So now we're at the museum. One of my favorite pieces that I have an appreciation for is Meindert Hobbema's Avenue at Middelharnis. It gives the perception that one is standing, looking down a road in 17th century Holland. Are we in Art History class or doing medical research? I call shenanigans.
"In the 1980s, studies employing normal human volunteers and multiple narrow band UV light sources determined the relative efficacy of different wavelengths of light in producing sunburn and suntan as well as epidermal DNA damage."

In other words, they stuck people under artificial UV light sources. Not the sun. I would think that makes the study pretty irrelevant when it comes to actual sun exposure. How is artificial light the same? I know that it could be composed of the same UV rays, but is it the same? Might there not be some difference, that without doing an actual study where you, oh I don't know, put people in the sun, you'd never know there was a difference? But what do I know, I'm just an artist.

This article has a real problem with what they call the "tanning bed" industry. However, I'm thinking that since they put a large plug in for sunscreen, I believe I know where their funding came from.
"If 2–8 min of unprotected summer sun exposure is required to optimize cutaneous vit D synthesis..."
Except it's not. If 2-8 minutes of sun were enough then no one would be deficient in Vitamin D. What the rest of that sentence goes onto say, is that 10-20 minutes is plenty if wearing sunscreen. Yeah, you can't make this stuff up.
"The confusing and misleading media coverage of the “vit D controversy” over the past few years has unfortunately indeed undermined the campaign to reduce the current excessive sun exposure in our society."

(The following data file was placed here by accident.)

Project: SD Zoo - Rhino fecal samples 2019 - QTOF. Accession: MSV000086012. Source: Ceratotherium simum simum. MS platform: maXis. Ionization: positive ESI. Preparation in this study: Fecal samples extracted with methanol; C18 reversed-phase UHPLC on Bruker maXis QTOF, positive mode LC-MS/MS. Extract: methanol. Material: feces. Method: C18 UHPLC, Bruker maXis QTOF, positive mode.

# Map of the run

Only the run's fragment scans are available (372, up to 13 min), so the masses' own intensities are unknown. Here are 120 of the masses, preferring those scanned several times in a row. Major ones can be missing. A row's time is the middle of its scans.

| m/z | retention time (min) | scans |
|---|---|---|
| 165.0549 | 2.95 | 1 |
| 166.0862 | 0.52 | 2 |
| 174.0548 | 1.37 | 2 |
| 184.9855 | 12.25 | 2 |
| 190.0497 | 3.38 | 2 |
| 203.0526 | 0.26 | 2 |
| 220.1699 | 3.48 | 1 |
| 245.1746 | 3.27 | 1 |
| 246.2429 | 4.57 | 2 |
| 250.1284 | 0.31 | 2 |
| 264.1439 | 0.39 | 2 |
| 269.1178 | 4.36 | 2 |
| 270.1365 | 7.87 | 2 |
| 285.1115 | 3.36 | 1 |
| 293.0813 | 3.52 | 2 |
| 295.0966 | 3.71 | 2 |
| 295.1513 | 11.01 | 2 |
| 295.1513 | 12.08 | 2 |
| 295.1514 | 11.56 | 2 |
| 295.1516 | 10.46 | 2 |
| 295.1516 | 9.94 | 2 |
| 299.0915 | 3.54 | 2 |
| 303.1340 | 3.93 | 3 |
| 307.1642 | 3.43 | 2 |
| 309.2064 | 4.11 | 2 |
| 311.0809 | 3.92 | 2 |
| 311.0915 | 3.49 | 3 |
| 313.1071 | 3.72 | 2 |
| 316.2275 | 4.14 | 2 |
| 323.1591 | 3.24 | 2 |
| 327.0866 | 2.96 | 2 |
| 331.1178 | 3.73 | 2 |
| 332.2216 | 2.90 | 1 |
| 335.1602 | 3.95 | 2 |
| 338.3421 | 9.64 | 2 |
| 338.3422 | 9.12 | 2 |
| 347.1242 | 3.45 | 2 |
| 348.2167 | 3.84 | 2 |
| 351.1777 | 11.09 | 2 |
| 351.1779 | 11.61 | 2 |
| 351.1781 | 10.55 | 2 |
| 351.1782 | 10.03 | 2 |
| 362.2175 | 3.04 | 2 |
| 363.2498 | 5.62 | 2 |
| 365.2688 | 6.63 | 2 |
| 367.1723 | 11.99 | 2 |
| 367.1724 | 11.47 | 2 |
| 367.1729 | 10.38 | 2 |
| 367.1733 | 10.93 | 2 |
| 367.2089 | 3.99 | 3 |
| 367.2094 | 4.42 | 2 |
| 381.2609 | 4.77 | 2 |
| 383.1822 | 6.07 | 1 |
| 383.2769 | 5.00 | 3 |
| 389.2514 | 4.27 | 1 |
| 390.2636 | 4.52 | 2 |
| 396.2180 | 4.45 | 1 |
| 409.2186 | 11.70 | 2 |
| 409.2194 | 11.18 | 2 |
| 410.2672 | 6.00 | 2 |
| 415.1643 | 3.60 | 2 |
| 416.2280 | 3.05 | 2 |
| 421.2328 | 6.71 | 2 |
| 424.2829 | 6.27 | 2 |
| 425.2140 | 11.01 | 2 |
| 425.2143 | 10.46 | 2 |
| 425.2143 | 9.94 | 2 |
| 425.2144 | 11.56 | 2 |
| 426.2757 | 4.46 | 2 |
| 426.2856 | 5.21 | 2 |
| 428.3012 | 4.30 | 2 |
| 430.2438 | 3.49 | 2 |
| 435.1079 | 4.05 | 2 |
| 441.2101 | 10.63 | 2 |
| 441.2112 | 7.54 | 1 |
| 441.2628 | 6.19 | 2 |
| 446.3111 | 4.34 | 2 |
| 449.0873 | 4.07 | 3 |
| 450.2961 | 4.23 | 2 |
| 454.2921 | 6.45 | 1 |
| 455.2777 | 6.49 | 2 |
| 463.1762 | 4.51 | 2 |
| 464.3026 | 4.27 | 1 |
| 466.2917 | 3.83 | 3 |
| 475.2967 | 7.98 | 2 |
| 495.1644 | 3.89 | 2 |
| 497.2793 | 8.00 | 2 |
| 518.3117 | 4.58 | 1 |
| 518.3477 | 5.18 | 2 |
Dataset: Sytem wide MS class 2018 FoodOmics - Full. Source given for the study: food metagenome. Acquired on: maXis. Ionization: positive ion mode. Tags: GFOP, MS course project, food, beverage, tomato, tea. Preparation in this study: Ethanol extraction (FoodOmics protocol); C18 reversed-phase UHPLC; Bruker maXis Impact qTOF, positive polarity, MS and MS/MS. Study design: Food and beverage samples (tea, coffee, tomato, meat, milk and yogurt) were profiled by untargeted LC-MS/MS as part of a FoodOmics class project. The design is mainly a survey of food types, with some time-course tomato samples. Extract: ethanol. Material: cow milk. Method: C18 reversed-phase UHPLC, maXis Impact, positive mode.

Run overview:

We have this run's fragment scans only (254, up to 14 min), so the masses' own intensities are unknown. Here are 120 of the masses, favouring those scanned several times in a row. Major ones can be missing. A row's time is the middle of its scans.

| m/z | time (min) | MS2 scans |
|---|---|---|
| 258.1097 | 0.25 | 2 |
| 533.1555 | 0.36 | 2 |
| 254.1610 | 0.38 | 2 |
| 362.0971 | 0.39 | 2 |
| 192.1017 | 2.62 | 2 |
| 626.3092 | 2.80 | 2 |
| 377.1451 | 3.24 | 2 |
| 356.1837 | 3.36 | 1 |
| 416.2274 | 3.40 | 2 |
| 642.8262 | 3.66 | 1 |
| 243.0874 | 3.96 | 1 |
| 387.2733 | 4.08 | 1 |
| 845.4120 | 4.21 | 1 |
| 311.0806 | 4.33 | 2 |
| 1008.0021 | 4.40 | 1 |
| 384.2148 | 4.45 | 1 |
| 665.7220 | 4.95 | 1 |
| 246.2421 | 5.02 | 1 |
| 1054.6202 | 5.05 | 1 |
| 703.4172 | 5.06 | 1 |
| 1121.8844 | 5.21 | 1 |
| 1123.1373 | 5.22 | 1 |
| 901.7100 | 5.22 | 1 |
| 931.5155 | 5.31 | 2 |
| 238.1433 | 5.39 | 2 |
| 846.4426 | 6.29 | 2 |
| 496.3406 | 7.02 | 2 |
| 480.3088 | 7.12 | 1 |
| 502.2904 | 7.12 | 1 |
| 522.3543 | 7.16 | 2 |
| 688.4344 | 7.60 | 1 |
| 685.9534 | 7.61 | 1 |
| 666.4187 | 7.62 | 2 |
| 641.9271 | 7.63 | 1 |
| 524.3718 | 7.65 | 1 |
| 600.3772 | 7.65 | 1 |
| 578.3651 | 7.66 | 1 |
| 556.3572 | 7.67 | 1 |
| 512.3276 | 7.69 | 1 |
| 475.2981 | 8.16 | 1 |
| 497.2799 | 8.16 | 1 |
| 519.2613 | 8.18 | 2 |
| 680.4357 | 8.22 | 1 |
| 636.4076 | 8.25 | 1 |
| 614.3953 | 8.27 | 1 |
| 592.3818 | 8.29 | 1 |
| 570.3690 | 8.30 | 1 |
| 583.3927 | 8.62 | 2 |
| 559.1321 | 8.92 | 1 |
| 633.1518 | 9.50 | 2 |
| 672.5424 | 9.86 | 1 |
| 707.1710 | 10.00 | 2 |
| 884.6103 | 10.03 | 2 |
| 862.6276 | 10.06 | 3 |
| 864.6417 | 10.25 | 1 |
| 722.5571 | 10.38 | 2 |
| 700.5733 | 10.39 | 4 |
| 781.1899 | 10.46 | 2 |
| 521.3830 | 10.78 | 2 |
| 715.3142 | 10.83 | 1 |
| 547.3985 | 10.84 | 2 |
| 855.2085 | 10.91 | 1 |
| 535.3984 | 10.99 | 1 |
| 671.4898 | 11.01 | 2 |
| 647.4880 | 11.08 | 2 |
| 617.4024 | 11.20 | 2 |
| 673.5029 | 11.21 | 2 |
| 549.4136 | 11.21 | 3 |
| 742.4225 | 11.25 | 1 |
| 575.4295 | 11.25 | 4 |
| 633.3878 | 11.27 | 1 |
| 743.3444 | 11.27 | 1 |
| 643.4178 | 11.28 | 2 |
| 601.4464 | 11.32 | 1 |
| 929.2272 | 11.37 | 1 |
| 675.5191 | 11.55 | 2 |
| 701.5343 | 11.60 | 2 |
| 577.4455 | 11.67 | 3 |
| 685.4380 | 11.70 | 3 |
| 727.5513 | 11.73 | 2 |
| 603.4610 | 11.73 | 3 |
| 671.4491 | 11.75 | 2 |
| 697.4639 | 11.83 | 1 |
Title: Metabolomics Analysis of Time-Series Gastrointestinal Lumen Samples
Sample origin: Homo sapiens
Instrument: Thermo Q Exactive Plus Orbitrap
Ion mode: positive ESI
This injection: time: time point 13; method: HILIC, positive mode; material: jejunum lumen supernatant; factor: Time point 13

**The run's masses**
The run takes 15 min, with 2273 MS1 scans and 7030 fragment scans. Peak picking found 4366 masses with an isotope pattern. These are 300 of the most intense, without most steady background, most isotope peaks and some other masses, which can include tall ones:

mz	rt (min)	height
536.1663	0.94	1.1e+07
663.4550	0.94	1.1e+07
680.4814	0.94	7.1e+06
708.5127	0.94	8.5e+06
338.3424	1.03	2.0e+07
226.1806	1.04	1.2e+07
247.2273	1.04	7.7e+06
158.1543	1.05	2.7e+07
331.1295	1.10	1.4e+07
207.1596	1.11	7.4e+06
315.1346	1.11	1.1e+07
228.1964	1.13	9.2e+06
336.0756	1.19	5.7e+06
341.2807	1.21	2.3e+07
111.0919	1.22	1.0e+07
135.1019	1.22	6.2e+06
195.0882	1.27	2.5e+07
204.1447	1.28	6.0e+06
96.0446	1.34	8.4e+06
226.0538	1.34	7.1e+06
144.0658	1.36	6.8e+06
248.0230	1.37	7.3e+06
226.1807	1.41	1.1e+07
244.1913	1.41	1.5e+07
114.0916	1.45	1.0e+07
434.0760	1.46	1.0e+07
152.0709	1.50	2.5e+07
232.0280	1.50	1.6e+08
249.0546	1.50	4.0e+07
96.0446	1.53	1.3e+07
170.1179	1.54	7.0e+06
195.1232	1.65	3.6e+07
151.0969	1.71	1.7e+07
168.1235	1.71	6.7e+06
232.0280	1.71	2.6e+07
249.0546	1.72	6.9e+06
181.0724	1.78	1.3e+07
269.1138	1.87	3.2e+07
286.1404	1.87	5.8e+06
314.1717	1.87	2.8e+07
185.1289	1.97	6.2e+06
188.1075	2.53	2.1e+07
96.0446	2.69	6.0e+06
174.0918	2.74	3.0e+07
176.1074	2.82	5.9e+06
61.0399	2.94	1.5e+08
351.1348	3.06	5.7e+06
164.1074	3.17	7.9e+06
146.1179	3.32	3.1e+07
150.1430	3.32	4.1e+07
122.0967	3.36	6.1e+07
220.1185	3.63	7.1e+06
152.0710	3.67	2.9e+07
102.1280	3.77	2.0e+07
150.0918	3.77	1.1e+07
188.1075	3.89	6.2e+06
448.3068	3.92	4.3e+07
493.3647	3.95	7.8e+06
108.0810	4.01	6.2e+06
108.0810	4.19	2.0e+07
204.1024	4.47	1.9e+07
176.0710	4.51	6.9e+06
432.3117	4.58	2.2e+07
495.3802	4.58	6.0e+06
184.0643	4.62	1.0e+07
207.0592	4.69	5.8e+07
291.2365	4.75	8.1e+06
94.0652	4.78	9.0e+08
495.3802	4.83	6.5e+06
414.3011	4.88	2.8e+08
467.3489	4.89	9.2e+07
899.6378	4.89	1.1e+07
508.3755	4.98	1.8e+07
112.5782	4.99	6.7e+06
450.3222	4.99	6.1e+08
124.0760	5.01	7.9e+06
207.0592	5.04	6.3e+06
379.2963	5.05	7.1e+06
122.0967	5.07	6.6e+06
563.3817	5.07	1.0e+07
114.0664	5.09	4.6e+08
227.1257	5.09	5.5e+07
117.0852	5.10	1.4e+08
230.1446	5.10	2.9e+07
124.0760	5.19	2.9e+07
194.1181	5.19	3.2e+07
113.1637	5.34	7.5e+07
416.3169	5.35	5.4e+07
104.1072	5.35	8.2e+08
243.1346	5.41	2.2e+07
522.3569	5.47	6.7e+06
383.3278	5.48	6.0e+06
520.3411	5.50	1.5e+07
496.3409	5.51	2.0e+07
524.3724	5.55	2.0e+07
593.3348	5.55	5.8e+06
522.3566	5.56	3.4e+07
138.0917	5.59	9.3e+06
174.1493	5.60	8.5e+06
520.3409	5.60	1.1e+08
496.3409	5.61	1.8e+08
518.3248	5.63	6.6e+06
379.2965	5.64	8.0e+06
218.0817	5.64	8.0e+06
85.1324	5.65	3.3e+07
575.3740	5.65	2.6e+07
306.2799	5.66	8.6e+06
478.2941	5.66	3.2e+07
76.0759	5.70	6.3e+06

Is that anything like the low-fat campaign? I'm to the point that if authority figures tell me I should do something, I believe I should do the opposite.

Friday, June 24, 2011

Vitamin D deficiency and Type 2 Diabetes

In the early part of the 20th century, a disease called Pellagra was thought to be caused by a virus or bacteria. It was common in the lower classes, but also did show up on occasion in more wealthy people. It was thought to be a "dirty" disease, and there was a stigma attached to contracting it. One of the people who contracted Pellagra was my husband's great-great grandmother. She died at a hospital in Dallas in 1922 from the disease. However, her death, and thousands of others were completely preventable. It turned out that Pellagra was a vitamin B3 deficiency.

Now we blame obesity and type 2 diabetes solely on what people are eating, but what if the catalyst for obesity and T2D is really something else entirely? What if it's a vitamin D deficiency? I found the following article at Science Direct:

The role of vitamin D deficiency in the pathogenesis of type 2 diabetes mellitus

Vitamin D can be obtained either through dietary intake or produced endogenously. It is found in foods such as oily fish (salmon, sardines, mackerel), egg yolks and fortified milk and juice; however dietary intake only accounts for about 30% of the vitamin D obtained. The primary route via which people obtain vitamin D is through exposure to ultraviolet B (UVB) sunlight at wavelengths between 290–315 nm, occurring predominantly in the summer months (June–July) in the Northern hemisphere (latitude >= 42° N).

In other words, if you're not getting a lot of sun, you should probably be supplementing Vitamin D3. I find it interesting that the pushing of the use of sunscreen coincides with the rise of obesity and diabetes in this country. Of course that's when our sugar intake increased too. Maybe it was the perfect storm?